Virginia Department of Health and Ancestry complete massive records project.
(Richmond, Va.) — Governor Terry McAuliffe today announced the completion of a two-year, public-private collaboration between the Virginia Department of Health (VDH) and Ancestry that fully digitizes the state’s vital records. To date, more than 16 million records have been digitized and indexed. Scanned images of the original, public* documents are available online through Ancestry.com. Access to the indexed information on the records is available free of charge, beginning Friday, June 5, through the VDH Division of Vital Records’ and the Library of Virginia’s websites.
“This public-private project demonstrates Virginia’s continued commitment to innovation, efficiency and leveraging information technology to the benefit of all,” said Governor Terry McAuliffe. “Having all Virginia vital records digitized mean millions of public birth, death, marriage and divorce records are now more easily accessed for genealogy and family history research. This project also provides a long-term conservation solution for preserving the rich history of Virginia’s people.”
“I am pleased that this project has come to fruition,” said Secretary of Health and Human Resources Dr. Bill Hazel. “It was a major undertaking and citizens will now enjoy the ability to find more information about their heritage.”
“Family history and individual health are closely linked,” said State Health Commissioner Marissa J. Levine, MD, MPH, FAAFP. “Through this project, people can more easily explore their ancestors’ lives and possibly identify family health conditions or hereditary risk factors. This information is empowering and takes us one step closer to our goal of becoming the healthiest state in the nation.”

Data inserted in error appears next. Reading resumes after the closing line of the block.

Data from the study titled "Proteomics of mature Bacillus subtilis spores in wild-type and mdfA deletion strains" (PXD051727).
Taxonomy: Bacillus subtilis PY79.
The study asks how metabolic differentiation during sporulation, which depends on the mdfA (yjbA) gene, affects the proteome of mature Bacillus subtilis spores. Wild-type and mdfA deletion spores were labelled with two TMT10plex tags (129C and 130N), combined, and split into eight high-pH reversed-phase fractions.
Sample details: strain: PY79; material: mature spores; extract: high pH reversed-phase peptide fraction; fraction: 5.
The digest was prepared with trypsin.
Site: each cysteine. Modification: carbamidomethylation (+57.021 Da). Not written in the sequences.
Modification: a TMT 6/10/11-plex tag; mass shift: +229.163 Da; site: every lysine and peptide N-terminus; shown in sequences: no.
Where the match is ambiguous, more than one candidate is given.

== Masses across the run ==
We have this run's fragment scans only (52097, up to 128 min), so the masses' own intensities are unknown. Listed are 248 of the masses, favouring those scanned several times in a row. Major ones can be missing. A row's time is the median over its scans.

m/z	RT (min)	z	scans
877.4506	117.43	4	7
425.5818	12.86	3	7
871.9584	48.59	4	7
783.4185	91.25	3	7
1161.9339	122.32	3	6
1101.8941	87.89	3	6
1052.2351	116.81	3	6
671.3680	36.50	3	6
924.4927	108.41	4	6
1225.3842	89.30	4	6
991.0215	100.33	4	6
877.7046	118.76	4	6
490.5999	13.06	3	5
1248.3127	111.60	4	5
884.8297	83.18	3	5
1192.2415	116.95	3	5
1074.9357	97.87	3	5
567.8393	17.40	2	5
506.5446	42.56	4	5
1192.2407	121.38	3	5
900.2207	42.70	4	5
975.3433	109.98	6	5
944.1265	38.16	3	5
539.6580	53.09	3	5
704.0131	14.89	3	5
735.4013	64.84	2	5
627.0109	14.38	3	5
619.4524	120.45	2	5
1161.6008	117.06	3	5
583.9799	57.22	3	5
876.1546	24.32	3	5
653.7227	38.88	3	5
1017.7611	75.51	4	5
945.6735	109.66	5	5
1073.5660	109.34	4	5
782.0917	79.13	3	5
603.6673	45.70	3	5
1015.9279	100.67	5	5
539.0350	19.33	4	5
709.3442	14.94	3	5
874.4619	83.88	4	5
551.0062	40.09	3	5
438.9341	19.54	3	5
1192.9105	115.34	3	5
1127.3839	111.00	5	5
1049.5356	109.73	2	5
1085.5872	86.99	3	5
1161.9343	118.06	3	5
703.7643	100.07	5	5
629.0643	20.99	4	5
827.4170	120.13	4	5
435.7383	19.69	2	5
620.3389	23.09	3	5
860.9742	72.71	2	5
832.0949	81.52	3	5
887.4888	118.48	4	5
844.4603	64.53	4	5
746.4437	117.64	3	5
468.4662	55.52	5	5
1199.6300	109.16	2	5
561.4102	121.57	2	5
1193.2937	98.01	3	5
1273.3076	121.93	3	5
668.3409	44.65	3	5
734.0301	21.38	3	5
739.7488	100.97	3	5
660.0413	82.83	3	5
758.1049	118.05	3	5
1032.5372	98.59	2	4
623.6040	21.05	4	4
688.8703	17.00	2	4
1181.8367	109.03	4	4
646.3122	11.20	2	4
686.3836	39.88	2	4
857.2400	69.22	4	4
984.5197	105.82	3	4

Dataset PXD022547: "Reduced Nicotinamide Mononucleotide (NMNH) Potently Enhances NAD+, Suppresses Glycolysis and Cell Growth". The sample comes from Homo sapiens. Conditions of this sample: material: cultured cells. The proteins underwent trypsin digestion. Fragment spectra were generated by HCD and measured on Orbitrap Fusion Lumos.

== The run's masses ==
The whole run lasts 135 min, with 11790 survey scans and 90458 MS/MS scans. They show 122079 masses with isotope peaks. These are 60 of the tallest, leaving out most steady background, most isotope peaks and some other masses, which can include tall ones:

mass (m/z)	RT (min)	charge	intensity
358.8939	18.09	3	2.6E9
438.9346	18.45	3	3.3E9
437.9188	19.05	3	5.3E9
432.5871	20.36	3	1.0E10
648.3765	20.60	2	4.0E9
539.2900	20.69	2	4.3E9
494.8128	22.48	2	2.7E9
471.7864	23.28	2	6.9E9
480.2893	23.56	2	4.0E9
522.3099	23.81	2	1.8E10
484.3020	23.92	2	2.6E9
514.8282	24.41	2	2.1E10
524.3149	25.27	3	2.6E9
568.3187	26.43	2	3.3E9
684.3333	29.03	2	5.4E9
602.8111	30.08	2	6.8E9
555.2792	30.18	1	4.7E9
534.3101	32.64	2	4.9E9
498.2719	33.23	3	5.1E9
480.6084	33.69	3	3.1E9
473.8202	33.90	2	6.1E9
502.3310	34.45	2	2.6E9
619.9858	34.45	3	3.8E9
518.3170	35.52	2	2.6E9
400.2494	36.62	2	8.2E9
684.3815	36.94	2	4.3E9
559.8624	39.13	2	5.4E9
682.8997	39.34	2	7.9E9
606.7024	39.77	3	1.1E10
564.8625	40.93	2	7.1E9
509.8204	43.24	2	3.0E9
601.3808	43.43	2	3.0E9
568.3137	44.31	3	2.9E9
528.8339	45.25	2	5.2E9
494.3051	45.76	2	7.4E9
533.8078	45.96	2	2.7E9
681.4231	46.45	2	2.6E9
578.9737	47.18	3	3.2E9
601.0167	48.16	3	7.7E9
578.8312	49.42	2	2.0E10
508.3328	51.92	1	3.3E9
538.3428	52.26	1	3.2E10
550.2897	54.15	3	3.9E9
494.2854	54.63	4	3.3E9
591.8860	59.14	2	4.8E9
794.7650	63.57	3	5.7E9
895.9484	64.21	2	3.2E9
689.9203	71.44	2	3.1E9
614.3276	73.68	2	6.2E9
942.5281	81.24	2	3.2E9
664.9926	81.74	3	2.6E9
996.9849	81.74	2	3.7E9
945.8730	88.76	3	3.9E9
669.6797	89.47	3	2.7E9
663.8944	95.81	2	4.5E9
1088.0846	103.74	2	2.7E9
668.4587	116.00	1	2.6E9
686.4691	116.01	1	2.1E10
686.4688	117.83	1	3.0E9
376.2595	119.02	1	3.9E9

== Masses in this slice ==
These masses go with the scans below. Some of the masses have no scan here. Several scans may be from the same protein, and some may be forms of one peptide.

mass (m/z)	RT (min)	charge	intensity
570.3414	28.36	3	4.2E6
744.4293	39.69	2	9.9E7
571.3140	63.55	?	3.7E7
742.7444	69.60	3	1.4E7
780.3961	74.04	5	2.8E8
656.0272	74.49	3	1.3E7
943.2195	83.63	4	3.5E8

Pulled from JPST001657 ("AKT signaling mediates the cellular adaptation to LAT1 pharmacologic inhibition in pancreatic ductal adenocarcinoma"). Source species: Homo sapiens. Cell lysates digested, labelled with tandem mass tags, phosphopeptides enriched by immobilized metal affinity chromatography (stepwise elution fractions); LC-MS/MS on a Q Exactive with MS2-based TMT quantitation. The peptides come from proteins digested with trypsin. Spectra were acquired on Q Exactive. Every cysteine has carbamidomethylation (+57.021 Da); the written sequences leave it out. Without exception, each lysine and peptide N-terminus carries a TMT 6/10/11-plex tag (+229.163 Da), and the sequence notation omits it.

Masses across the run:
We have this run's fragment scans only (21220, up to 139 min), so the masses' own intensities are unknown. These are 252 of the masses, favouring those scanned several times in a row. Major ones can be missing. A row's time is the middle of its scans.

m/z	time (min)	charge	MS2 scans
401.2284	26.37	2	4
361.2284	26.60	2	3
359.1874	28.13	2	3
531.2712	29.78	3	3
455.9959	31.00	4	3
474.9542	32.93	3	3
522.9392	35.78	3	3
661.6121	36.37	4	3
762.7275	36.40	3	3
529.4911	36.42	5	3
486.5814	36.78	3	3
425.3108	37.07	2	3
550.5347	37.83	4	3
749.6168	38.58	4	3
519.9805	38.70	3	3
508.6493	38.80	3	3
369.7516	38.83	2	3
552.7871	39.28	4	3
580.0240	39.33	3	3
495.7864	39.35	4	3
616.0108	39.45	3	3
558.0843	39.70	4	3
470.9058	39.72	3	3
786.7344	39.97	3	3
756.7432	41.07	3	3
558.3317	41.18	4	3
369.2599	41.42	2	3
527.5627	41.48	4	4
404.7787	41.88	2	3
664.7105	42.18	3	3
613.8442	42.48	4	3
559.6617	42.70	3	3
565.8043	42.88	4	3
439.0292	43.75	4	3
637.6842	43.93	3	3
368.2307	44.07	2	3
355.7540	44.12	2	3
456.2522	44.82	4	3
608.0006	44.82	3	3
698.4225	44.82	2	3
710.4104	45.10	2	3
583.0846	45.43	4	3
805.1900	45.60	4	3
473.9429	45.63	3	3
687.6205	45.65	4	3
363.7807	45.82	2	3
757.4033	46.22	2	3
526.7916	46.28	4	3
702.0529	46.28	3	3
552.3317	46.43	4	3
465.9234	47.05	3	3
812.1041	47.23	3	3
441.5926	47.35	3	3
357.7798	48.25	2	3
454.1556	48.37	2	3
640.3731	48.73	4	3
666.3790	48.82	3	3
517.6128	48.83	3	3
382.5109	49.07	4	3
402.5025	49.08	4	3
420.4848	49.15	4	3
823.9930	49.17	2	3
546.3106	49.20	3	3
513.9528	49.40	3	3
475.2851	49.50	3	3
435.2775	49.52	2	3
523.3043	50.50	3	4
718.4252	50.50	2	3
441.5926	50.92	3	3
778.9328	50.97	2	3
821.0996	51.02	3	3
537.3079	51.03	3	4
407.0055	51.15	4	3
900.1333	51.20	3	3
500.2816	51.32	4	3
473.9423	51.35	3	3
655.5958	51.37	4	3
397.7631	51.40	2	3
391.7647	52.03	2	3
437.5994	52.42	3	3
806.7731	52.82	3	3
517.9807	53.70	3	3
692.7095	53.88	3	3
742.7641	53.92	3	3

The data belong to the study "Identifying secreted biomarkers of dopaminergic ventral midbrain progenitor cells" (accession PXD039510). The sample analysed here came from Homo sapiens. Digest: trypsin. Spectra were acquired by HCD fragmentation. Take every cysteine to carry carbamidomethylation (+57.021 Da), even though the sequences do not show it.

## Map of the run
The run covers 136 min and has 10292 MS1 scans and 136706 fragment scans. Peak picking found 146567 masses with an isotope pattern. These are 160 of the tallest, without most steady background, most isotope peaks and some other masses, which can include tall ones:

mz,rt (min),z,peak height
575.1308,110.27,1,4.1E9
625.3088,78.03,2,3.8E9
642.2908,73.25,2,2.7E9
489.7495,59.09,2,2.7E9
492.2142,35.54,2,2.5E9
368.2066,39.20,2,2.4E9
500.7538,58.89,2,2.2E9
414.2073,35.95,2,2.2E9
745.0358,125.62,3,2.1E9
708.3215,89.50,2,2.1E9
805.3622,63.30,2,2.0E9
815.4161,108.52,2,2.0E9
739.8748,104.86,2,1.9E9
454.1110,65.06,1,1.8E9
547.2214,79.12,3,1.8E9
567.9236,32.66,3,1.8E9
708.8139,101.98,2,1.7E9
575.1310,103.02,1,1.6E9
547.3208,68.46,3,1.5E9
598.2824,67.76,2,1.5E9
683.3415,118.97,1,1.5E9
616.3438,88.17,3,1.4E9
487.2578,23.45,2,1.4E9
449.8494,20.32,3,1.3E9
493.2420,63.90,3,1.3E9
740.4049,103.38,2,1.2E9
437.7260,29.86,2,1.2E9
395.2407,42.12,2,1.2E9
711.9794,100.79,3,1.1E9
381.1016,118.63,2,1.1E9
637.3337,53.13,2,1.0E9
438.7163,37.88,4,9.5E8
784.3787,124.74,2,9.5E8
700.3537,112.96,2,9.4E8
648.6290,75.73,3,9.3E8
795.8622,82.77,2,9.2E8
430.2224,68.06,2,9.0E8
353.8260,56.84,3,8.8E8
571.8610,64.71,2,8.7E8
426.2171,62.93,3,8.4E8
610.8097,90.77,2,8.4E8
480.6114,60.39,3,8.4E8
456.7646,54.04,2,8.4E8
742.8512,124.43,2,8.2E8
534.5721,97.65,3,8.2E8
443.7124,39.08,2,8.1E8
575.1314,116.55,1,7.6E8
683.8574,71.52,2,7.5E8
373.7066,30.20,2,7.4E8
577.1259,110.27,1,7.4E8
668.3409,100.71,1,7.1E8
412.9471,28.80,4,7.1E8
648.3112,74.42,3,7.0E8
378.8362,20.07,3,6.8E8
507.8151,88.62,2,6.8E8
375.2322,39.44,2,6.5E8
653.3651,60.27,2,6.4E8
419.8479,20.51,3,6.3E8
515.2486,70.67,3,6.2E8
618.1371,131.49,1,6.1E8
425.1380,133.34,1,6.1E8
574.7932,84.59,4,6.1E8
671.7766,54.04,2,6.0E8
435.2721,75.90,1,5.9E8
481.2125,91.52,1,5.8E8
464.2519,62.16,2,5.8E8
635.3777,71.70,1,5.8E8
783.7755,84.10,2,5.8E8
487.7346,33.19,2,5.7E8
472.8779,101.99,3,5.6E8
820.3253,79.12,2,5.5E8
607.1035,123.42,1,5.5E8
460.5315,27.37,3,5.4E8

“We are grateful for the opportunity to help Virginia increase access to these records for Commonwealth residents. Virginia plays a special role in the history of the United States,” said Quinton Atkinson, Ancestry Senior Director Global Content Acquisition. “Tens of thousands of people researching their family history have been anxiously awaiting the opportunity to learn more about their ancestors through these records. It is an exciting moment for the entire genealogy community.”
The project began two years ago following legislation (Senate Bill 660 in 2012) supporting digitizing vital records. So far, birth and death records from 1912 to the present, marriage records from 1936 to the present and divorce records from 1918 to the present have been scanned and are available. Non-public records—those that have not yet reached the required time for release—are only available in a “limited index,” which discloses only an individual’s name and the date and location of the event.
“Throughout this project and beyond, maintaining the integrity of Virginia’s Vital Records System and the security of people’s records remains our priority,” said VDH Chief Information Officer Debbie Condrey. “All documents were scanned under the supervision of trained VDH Vital Records staff following strict protocols.”
“It is exciting and rewarding to successfully implement a records project of this magnitude and historical significance,” added State Registrar and Division of Vital Records Director Janet Rainey. “This project is one of the first of its kind in the nation.”
* In Virginia, death, marriage and divorce data become “public” information 25 years after the event; birth data are “public” after 100 years.